Concerns about traveling mosquitoes are sparking by of “airport malaria” in Belgium

Belgium: After being bitten by a malarial mosquito a few weeks ago, a woman from Steenokkerzeel developed a significant illness. The airport in Zaventem is most likely where the mosquito reached Belgium. Although these “airport malaria” cases are uncommon, they have increased in frequency recently.

Worldwide, there are more than 3,000 different types of mosquitoes. The majority of them cannot spread malaria. Anopheles mosquitoes are the focus of this article.

A person can get malaria if they are stung by an Anopheles mosquito that is also a carrier of a specific parasite. This parasite then multiplies in your body, first in the liver and then also in red blood cells. This causes high fever, muscle aches, headaches and chills. Patients sometimes experience it as a “flu-like feeling,” although the fever can be very high.

Malaria may be lethal if untreated. The World Health Organization roughly calculated that more than 600,000 people will die from malaria-related causes in 2020.

So, is it possible for someone to have malaria if they are not returning from a tropical location? Although the likelihood is extremely minimal, it is nevertheless feasible. Sometimes, mosquitoes board an aircraft returning from a tropical area. Then it may bite someone close to the airport.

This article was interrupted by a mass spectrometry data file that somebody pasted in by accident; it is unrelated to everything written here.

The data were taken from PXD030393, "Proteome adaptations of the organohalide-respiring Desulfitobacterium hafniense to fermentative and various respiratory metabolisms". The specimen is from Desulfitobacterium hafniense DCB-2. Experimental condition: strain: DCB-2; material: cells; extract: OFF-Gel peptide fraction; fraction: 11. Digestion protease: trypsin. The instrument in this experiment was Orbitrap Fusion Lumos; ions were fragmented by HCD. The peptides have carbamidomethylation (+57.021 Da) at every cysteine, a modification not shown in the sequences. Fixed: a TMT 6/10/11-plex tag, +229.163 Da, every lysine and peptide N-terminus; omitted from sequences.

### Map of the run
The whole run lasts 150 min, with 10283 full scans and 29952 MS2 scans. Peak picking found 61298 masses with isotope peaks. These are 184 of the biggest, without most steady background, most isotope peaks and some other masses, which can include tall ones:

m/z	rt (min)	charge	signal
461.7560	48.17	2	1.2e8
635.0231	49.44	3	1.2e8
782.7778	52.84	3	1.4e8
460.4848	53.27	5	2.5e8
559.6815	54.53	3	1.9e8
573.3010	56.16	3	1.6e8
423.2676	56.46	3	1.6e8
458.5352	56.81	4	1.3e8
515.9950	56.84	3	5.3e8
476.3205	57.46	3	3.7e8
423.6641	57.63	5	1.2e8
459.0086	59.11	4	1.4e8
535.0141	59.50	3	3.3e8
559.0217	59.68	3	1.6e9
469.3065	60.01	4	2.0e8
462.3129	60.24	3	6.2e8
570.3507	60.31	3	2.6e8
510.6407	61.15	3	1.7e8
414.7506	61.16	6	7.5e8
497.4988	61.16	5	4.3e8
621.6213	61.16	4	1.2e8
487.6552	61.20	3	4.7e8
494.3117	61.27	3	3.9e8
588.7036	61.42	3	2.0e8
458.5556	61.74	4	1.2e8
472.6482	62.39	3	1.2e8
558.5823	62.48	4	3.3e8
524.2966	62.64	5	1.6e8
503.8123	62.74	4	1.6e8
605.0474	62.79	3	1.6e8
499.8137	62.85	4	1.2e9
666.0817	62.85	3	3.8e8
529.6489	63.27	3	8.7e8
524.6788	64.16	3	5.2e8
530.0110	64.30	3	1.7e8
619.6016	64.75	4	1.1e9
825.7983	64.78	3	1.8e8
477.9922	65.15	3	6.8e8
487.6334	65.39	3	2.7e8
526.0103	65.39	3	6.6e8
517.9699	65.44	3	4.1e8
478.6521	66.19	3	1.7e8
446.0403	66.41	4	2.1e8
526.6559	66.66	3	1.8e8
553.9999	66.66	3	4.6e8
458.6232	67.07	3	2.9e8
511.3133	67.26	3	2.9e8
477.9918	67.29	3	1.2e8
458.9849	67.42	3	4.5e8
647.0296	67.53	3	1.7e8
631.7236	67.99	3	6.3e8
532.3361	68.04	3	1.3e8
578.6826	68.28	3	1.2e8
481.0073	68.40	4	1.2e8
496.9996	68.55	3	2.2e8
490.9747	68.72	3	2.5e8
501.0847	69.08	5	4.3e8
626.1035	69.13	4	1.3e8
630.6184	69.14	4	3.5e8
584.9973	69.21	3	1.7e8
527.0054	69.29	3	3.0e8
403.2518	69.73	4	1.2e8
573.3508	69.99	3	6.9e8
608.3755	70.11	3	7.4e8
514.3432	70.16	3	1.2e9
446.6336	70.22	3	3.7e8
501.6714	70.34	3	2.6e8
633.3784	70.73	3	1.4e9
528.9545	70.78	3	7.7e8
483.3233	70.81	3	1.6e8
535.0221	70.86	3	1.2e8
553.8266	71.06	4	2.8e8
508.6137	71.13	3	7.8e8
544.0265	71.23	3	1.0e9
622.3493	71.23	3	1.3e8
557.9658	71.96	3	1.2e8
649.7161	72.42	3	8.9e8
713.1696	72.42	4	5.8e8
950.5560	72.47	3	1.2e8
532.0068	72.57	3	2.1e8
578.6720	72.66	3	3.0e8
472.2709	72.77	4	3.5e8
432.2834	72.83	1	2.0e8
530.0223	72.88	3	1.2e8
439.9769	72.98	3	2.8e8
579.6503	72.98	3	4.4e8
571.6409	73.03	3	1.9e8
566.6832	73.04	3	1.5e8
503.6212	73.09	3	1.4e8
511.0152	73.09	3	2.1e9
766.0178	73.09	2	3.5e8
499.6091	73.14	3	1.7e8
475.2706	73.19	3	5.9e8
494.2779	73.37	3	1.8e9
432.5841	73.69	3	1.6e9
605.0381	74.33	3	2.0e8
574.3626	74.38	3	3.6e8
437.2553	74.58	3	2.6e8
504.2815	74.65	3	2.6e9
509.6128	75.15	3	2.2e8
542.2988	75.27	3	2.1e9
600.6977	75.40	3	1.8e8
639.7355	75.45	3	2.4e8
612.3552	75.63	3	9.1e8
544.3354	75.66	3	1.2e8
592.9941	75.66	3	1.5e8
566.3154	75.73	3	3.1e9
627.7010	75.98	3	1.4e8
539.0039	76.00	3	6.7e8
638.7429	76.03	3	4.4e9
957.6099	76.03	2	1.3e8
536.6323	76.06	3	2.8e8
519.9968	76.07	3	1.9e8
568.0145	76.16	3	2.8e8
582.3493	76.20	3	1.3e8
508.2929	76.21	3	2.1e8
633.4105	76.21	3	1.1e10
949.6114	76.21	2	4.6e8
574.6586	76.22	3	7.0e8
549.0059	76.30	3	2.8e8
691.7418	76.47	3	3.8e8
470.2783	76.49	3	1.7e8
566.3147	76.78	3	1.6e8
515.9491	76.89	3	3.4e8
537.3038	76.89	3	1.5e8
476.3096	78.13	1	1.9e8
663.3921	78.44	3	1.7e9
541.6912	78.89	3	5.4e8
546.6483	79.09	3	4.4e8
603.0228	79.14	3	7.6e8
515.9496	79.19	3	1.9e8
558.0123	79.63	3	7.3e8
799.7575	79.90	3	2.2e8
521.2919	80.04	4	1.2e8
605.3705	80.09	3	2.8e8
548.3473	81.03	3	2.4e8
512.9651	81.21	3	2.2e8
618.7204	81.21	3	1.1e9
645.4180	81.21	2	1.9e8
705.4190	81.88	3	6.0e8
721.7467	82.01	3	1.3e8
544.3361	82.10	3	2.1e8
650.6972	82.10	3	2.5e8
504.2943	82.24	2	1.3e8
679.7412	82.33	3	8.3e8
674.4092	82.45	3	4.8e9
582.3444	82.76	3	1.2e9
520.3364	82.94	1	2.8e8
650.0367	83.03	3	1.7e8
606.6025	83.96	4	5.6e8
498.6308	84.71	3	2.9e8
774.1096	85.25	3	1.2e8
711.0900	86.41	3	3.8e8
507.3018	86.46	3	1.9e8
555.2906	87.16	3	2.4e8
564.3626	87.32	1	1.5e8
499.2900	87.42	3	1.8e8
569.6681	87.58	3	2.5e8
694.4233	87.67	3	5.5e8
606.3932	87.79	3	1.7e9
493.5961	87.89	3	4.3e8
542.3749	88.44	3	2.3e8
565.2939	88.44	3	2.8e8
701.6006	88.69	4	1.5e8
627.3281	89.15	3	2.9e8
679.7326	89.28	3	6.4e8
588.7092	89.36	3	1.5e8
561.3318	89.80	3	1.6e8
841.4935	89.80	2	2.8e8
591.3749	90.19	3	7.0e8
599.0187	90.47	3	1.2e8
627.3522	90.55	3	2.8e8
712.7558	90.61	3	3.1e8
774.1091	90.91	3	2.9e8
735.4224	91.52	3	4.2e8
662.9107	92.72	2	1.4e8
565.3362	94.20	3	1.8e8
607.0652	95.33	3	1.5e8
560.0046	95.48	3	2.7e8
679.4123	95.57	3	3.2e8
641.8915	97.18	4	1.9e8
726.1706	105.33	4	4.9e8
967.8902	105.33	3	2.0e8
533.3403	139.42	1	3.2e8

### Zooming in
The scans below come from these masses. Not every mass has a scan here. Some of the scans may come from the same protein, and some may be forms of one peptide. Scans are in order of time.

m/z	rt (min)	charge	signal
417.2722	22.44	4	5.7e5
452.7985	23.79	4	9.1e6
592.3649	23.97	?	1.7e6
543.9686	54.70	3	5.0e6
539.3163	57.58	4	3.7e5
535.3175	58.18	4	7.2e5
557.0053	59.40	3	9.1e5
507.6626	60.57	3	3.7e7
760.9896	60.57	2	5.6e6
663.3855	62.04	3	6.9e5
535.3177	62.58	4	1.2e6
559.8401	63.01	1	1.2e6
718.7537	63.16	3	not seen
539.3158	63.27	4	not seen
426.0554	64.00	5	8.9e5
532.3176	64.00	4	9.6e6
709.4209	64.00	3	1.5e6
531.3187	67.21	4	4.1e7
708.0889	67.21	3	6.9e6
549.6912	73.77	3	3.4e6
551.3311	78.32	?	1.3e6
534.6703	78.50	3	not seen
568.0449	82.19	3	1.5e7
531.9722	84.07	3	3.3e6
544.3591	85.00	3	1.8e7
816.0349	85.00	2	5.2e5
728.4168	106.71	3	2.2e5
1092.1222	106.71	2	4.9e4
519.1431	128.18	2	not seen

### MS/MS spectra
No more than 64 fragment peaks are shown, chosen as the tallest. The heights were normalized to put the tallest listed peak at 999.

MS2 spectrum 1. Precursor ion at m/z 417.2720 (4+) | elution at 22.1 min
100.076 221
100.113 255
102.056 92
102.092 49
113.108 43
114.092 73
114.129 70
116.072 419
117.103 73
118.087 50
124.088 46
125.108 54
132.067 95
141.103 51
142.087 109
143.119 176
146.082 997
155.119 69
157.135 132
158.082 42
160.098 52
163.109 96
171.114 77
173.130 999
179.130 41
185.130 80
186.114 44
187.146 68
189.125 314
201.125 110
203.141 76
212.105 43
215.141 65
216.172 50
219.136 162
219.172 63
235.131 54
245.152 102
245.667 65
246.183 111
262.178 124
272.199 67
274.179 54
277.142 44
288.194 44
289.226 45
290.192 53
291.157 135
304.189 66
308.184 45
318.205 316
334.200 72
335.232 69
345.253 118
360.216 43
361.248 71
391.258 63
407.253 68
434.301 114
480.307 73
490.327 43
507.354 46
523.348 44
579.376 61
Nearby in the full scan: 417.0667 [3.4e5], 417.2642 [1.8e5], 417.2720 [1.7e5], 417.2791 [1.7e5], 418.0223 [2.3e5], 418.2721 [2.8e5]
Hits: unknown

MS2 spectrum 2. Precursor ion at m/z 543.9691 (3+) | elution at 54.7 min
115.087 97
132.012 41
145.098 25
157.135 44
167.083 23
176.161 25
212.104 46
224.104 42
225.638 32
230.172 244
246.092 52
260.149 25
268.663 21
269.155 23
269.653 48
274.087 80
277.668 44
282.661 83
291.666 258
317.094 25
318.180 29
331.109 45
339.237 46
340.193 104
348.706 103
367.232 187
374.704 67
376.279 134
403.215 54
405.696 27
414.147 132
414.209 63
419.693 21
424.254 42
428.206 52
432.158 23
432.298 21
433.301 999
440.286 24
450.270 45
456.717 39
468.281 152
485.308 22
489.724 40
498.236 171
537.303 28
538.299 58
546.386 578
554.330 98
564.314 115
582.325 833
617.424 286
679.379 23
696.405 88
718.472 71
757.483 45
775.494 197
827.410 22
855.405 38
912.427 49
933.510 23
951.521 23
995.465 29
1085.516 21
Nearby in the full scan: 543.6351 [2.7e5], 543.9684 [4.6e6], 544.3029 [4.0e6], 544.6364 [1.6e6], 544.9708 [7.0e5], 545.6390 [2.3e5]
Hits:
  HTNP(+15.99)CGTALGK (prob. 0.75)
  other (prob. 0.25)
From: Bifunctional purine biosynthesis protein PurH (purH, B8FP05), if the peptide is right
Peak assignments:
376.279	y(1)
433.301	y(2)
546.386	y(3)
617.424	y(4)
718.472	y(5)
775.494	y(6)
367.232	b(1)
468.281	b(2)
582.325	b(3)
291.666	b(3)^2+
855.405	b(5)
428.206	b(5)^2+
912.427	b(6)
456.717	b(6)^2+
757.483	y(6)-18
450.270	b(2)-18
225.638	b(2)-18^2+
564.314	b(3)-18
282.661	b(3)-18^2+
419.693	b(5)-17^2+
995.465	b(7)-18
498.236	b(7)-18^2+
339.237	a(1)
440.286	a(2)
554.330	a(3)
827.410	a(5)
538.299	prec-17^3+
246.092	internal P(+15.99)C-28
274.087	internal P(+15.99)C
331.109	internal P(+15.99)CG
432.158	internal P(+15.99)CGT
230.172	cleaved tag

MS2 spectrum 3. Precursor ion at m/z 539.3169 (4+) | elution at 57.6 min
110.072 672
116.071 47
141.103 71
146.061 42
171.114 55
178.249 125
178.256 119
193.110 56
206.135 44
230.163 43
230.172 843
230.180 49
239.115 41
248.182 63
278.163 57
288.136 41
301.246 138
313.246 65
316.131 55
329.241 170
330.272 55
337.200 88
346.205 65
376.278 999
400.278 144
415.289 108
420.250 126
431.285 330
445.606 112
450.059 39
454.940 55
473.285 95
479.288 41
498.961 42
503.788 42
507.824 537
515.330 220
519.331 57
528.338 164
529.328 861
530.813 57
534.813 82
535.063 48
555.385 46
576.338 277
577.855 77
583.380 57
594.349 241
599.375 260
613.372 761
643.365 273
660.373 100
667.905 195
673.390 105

The majority of these mosquitoes are safe since they do not carry the parasite that causes malaria. A mosquito is not often a carrier.

Professor Leen Deland of KU Leuven mentioned in the statement, “That’s because there is a lot of international transport of tires. Sometimes a thin layer of water remains in those tires. Mosquitoes can lay their eggs in it, and those eggs can then become adult mosquitoes.”

Also, Biologist Isra Deblauwe of the Institute of Tropical Medicine stated, “We have thoroughly investigated that case. Probably the mosquito came from Gabon or Cameroon, although we can’t say for sure.”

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